Volume 18, Issue 1
  • ISSN 1387-9316
  • E-ISSN: 1569-996X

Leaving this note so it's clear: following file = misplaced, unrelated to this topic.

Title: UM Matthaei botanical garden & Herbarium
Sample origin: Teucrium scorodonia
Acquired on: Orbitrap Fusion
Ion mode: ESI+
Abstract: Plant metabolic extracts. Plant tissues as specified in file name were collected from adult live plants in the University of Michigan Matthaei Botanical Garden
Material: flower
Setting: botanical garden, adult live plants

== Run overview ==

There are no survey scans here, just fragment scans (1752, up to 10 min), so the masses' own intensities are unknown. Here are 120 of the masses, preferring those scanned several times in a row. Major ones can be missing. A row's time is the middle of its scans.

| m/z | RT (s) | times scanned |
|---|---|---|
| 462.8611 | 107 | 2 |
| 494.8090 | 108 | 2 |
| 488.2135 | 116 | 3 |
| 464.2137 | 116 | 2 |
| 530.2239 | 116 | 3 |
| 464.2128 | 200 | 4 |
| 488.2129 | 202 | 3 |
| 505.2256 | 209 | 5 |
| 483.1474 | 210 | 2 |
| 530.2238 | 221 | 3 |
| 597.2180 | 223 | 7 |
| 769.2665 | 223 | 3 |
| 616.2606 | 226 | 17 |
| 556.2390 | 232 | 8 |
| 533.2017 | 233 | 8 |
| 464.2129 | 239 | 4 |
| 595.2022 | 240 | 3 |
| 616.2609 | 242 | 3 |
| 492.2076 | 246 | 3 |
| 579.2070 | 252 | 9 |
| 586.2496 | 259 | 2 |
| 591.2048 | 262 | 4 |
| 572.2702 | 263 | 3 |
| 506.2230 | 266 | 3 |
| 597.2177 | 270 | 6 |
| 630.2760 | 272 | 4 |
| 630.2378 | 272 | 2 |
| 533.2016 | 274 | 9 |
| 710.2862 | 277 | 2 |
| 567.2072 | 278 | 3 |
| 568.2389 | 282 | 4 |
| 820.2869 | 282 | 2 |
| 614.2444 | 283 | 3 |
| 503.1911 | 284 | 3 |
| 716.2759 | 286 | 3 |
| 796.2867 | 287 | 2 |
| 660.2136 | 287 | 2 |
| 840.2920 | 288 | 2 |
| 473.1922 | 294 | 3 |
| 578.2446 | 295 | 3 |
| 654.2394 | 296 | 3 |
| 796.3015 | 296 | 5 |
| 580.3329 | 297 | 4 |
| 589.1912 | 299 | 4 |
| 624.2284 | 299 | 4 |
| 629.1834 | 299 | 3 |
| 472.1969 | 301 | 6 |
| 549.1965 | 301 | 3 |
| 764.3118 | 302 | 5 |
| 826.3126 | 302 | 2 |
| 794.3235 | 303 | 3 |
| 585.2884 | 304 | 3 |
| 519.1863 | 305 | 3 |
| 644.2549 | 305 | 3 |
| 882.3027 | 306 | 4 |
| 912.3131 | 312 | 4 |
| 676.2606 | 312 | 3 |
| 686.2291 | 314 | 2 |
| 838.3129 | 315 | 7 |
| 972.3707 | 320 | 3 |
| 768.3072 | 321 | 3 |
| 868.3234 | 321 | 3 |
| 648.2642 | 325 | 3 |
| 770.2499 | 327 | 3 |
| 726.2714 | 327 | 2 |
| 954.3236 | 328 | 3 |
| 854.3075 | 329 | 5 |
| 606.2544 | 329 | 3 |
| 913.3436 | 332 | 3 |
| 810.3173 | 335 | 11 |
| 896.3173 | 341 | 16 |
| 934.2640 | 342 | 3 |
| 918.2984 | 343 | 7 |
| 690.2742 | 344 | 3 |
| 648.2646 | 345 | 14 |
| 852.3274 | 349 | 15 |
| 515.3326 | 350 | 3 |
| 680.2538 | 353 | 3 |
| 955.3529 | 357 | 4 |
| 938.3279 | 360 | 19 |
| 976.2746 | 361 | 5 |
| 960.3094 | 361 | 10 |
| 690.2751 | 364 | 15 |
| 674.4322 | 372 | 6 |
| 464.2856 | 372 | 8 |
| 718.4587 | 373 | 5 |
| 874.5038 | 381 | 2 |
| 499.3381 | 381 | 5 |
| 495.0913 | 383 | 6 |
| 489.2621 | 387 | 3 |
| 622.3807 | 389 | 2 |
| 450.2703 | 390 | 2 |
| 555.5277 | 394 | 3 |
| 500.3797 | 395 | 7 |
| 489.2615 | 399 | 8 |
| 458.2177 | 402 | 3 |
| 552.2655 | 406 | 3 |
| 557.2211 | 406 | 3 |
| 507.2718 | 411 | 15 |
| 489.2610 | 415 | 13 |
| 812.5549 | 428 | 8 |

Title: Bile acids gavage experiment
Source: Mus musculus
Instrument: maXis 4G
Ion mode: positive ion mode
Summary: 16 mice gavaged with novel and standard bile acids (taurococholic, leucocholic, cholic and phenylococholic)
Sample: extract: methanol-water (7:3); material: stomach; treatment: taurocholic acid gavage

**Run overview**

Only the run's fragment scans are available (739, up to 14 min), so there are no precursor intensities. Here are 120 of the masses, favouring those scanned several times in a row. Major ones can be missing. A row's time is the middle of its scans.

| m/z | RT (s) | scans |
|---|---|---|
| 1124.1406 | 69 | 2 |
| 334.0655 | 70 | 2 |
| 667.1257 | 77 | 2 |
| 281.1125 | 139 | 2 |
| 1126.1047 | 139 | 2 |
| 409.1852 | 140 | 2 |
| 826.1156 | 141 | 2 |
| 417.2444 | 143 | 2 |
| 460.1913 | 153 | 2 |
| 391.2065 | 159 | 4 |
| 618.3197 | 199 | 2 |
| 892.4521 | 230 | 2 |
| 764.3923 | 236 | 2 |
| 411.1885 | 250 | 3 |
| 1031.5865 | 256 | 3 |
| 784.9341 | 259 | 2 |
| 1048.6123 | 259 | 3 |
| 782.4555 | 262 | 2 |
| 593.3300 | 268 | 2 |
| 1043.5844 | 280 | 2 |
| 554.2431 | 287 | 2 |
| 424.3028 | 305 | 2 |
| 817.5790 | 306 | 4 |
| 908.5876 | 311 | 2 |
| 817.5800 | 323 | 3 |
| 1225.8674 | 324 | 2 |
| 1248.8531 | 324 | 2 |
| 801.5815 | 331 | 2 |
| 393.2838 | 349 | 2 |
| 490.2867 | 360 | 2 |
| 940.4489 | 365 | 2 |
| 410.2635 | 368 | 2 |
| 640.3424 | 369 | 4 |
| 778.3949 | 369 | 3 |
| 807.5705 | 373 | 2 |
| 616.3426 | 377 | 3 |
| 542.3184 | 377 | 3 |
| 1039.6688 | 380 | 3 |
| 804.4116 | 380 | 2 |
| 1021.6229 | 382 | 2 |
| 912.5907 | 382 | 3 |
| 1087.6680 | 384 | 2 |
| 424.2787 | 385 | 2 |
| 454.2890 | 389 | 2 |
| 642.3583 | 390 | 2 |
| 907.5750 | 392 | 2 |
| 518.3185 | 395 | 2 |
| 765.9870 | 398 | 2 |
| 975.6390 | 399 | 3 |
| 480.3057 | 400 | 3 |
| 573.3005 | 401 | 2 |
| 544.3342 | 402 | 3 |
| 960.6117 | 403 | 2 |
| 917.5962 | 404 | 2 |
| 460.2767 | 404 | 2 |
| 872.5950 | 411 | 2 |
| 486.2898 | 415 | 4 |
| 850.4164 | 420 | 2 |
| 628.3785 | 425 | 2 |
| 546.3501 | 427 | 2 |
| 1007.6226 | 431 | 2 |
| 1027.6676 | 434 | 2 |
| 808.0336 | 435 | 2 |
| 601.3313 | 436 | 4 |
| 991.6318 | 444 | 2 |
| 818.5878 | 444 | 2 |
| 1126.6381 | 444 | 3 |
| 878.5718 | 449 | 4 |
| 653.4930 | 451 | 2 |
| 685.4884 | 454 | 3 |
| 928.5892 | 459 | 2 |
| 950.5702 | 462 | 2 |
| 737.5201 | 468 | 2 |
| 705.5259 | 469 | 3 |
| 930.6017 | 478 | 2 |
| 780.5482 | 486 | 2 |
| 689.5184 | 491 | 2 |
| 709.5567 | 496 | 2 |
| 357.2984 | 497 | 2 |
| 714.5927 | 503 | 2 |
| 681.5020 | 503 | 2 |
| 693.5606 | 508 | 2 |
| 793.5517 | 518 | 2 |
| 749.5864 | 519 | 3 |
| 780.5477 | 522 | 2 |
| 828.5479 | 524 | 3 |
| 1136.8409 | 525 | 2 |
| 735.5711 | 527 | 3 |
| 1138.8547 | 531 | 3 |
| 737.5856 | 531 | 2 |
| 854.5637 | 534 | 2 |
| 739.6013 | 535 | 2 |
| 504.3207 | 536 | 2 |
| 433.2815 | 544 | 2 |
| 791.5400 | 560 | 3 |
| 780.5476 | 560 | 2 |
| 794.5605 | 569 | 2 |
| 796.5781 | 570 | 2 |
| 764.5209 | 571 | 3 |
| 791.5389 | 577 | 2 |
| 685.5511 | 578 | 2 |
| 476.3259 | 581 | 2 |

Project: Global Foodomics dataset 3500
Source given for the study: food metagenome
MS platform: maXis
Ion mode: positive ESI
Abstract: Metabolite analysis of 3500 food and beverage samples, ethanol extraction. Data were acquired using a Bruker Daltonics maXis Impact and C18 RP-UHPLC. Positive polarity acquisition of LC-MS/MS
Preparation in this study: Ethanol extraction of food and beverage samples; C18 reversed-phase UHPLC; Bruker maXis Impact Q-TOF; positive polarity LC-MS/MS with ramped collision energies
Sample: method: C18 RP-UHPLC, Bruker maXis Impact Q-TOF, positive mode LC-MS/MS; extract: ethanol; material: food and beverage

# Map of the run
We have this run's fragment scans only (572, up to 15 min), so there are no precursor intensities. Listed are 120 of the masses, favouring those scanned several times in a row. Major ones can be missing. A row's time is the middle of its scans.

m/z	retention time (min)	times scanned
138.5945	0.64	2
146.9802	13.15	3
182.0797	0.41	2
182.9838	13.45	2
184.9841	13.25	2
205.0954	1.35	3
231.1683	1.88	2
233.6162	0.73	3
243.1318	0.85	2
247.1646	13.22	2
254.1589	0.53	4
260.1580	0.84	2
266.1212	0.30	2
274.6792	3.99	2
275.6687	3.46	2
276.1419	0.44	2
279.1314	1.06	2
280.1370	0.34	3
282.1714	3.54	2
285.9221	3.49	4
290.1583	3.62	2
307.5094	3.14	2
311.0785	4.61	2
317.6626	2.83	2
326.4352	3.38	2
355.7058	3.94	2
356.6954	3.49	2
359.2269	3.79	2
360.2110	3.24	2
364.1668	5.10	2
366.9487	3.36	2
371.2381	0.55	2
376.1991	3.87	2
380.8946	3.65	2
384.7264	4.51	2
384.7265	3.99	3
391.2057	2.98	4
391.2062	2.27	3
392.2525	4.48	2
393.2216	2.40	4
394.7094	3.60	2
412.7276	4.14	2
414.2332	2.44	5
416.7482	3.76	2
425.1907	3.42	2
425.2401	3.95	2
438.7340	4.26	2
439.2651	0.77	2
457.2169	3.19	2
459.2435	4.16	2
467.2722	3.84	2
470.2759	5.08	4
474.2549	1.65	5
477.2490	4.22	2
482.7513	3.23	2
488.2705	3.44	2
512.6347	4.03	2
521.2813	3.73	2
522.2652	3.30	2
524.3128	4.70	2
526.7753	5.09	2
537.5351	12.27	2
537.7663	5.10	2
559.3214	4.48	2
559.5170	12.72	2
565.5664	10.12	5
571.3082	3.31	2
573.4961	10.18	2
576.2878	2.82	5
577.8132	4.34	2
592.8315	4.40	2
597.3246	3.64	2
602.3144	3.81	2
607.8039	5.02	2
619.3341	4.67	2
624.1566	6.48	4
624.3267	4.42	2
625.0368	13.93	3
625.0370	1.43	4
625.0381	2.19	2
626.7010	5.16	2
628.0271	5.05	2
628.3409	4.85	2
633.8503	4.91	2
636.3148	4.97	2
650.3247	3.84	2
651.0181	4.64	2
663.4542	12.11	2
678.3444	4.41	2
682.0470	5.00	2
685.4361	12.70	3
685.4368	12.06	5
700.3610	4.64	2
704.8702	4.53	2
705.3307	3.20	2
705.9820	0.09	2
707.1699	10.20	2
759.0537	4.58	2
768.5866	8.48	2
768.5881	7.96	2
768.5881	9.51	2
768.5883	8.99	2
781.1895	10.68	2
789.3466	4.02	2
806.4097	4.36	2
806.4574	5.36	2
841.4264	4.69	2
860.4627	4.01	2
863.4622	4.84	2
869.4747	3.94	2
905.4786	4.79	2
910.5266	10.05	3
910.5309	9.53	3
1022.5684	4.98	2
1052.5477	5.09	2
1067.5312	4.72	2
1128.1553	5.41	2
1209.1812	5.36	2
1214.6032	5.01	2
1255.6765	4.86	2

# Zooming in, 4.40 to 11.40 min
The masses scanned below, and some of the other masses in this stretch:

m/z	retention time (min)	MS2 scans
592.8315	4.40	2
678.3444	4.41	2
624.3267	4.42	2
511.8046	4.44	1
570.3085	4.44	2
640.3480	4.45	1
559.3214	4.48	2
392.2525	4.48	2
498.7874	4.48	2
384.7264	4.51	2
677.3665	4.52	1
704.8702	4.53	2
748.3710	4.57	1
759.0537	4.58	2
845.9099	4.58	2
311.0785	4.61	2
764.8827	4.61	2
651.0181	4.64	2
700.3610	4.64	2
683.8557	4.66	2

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This article explores patterns of co-use of two sign languages in casual conversational data from four deaf bilinguals, who are fluent in Indian Sign Language (ISL) and Burundi Sign Language (BuSL). We investigate the contributions that both sign languages make to these conversations at lexical, clause, and discourse level, including a distinction between signs from closed grammatical classes and open lexical classes. The results show that despite individual differences between signers, there are also striking commonalities. Specifically, we demonstrate the shared characteristics of the signers’ bilingual outputs in the domains of negation, where signers prefer negators found in both sign languages, and wh-questions, where signers choose BuSL for specific question words and ISL for general wh-questions. The article thus makes the argument that these signers have developed a fairly stable bilingual variety that is characteristic of this particular community of practice, and we explore theoretical implications arising from these patterns.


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